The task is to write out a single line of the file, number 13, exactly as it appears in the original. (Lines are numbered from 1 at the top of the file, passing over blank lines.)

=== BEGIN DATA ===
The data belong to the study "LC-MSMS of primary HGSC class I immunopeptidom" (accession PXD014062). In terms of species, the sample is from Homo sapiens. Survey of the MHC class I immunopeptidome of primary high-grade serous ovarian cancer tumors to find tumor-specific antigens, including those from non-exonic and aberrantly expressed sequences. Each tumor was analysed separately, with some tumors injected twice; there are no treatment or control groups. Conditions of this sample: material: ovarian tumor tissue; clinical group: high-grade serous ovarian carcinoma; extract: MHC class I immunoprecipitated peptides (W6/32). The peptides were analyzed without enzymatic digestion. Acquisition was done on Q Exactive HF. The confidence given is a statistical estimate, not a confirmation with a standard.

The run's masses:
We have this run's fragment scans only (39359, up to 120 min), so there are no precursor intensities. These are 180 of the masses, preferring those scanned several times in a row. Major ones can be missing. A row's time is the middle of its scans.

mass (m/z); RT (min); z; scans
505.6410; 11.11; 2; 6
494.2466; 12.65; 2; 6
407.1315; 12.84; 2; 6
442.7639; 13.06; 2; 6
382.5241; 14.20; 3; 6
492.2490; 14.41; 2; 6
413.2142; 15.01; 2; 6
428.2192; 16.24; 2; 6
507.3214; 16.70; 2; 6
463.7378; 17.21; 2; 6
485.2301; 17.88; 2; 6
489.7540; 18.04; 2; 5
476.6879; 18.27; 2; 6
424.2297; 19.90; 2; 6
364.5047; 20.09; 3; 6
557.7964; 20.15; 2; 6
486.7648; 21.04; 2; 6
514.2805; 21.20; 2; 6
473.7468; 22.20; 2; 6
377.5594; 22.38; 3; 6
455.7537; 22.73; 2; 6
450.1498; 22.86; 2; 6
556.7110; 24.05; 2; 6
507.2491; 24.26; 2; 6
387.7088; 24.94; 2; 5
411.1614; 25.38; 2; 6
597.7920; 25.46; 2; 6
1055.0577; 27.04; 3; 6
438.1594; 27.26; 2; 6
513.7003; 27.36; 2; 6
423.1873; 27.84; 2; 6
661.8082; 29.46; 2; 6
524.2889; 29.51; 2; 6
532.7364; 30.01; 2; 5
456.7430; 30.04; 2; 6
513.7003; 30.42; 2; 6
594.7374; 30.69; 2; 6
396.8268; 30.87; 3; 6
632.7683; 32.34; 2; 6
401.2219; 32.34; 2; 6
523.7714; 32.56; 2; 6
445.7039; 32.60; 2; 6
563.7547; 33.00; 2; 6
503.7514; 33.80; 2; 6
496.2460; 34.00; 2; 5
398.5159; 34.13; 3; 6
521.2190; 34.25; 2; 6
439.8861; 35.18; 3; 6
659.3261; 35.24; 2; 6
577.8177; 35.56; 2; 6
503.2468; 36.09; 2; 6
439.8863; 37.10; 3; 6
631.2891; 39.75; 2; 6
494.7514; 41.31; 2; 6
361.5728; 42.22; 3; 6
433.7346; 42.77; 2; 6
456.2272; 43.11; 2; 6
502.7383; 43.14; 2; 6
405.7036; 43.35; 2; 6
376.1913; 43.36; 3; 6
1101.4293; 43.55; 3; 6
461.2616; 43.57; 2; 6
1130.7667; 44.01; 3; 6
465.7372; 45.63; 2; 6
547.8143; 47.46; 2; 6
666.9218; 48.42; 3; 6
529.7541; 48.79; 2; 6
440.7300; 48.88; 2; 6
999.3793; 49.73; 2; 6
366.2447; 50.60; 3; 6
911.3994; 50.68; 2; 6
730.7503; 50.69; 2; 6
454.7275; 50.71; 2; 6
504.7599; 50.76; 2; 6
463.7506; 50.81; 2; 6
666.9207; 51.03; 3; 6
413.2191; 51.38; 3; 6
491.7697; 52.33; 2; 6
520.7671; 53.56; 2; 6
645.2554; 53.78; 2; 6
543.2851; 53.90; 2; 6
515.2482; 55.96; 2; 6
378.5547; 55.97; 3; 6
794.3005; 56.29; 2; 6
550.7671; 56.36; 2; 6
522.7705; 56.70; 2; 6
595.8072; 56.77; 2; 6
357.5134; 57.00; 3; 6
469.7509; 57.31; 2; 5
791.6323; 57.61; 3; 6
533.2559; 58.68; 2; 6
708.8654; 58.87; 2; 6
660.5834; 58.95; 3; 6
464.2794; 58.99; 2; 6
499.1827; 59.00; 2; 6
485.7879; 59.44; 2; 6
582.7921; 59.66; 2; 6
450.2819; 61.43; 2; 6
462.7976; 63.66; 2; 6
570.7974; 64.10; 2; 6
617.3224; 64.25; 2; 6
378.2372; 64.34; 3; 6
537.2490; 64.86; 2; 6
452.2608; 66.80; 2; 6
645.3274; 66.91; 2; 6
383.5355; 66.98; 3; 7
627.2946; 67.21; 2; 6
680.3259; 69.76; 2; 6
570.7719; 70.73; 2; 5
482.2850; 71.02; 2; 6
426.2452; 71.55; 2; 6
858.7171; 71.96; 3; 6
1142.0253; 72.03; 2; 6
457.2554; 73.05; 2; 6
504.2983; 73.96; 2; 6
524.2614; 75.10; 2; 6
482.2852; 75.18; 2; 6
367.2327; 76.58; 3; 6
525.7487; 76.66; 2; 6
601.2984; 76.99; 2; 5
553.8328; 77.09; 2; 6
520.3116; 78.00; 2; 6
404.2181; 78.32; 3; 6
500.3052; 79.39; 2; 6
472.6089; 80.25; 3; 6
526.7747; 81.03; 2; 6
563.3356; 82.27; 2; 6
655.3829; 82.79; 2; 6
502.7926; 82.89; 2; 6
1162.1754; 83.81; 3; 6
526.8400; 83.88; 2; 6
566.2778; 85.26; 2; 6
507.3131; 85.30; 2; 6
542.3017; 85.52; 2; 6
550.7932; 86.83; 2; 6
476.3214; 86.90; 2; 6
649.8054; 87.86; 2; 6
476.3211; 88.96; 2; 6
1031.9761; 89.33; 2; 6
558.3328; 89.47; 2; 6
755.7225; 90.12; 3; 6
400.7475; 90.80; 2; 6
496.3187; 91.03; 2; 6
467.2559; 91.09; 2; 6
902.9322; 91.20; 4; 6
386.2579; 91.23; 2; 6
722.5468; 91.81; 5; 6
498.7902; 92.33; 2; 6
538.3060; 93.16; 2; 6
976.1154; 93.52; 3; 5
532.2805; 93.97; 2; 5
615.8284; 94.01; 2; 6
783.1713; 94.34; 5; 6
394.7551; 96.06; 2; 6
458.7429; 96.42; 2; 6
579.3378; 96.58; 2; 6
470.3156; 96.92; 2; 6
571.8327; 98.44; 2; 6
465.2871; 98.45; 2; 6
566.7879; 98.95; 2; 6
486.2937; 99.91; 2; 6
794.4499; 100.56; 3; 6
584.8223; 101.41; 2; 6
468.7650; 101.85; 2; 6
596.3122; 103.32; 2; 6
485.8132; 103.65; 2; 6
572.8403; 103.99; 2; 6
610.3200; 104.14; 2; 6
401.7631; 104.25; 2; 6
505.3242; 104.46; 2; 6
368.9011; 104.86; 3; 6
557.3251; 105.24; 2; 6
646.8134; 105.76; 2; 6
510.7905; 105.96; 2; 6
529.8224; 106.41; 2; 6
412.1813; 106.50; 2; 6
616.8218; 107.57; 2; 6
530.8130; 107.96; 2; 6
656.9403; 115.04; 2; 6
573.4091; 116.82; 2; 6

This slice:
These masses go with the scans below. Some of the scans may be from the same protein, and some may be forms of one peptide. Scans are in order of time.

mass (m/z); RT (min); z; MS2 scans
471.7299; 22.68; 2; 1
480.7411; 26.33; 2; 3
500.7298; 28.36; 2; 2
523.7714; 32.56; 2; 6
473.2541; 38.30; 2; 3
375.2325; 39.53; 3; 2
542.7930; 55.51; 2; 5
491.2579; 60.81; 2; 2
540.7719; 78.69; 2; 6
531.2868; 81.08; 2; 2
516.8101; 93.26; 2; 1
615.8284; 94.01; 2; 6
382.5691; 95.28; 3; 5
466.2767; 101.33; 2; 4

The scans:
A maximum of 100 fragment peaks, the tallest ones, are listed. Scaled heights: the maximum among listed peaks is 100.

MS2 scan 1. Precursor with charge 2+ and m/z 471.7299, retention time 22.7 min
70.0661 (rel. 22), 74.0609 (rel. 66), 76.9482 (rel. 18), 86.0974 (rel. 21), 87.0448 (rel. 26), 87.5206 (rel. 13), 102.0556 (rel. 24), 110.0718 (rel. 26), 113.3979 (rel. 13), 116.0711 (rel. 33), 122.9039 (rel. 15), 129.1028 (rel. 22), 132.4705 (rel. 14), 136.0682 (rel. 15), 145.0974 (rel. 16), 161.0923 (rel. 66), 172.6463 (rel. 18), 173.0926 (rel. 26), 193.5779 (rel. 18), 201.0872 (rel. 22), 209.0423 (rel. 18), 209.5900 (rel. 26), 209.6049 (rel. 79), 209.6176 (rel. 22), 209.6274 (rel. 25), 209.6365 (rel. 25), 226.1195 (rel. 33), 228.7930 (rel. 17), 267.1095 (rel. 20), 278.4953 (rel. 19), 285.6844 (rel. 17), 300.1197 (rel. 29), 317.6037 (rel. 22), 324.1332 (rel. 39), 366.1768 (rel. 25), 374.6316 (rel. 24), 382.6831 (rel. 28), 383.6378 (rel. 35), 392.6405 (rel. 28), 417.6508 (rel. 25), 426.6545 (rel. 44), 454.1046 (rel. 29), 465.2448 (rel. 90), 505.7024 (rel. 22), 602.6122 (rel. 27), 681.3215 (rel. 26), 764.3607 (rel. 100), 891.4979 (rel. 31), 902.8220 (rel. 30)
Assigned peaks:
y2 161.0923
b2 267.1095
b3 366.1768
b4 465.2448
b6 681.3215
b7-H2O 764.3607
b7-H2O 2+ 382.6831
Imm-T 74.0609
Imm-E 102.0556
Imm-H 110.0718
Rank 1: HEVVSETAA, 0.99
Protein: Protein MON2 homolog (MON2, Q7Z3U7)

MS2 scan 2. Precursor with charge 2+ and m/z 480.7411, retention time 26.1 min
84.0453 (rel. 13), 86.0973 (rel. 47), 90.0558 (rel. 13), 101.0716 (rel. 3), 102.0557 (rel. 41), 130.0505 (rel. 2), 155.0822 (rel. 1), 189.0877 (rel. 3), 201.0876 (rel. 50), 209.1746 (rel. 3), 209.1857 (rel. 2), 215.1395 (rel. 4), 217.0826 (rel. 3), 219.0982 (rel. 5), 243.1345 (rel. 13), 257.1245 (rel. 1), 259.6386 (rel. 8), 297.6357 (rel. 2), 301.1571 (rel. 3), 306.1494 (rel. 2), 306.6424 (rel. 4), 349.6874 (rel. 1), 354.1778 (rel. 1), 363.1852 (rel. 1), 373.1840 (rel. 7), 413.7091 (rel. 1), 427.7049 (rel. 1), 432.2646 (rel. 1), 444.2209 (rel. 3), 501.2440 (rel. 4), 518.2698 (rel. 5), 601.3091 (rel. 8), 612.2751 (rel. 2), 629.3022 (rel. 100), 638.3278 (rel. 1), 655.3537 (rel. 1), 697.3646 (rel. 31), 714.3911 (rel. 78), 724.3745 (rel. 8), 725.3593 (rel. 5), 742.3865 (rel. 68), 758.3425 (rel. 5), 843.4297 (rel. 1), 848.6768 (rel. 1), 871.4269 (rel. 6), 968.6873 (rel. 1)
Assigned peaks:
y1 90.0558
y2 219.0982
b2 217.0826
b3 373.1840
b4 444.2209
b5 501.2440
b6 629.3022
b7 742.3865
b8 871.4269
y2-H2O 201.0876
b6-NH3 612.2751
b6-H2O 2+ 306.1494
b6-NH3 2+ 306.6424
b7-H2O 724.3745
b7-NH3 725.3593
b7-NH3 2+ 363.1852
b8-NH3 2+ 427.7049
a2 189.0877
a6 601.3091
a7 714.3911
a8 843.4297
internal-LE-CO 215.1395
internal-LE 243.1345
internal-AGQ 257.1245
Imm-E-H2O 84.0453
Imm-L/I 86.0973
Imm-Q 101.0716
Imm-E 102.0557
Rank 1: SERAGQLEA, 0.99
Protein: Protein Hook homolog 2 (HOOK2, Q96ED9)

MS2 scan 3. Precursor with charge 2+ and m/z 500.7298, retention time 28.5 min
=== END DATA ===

507.3214; 16.70; 2; 6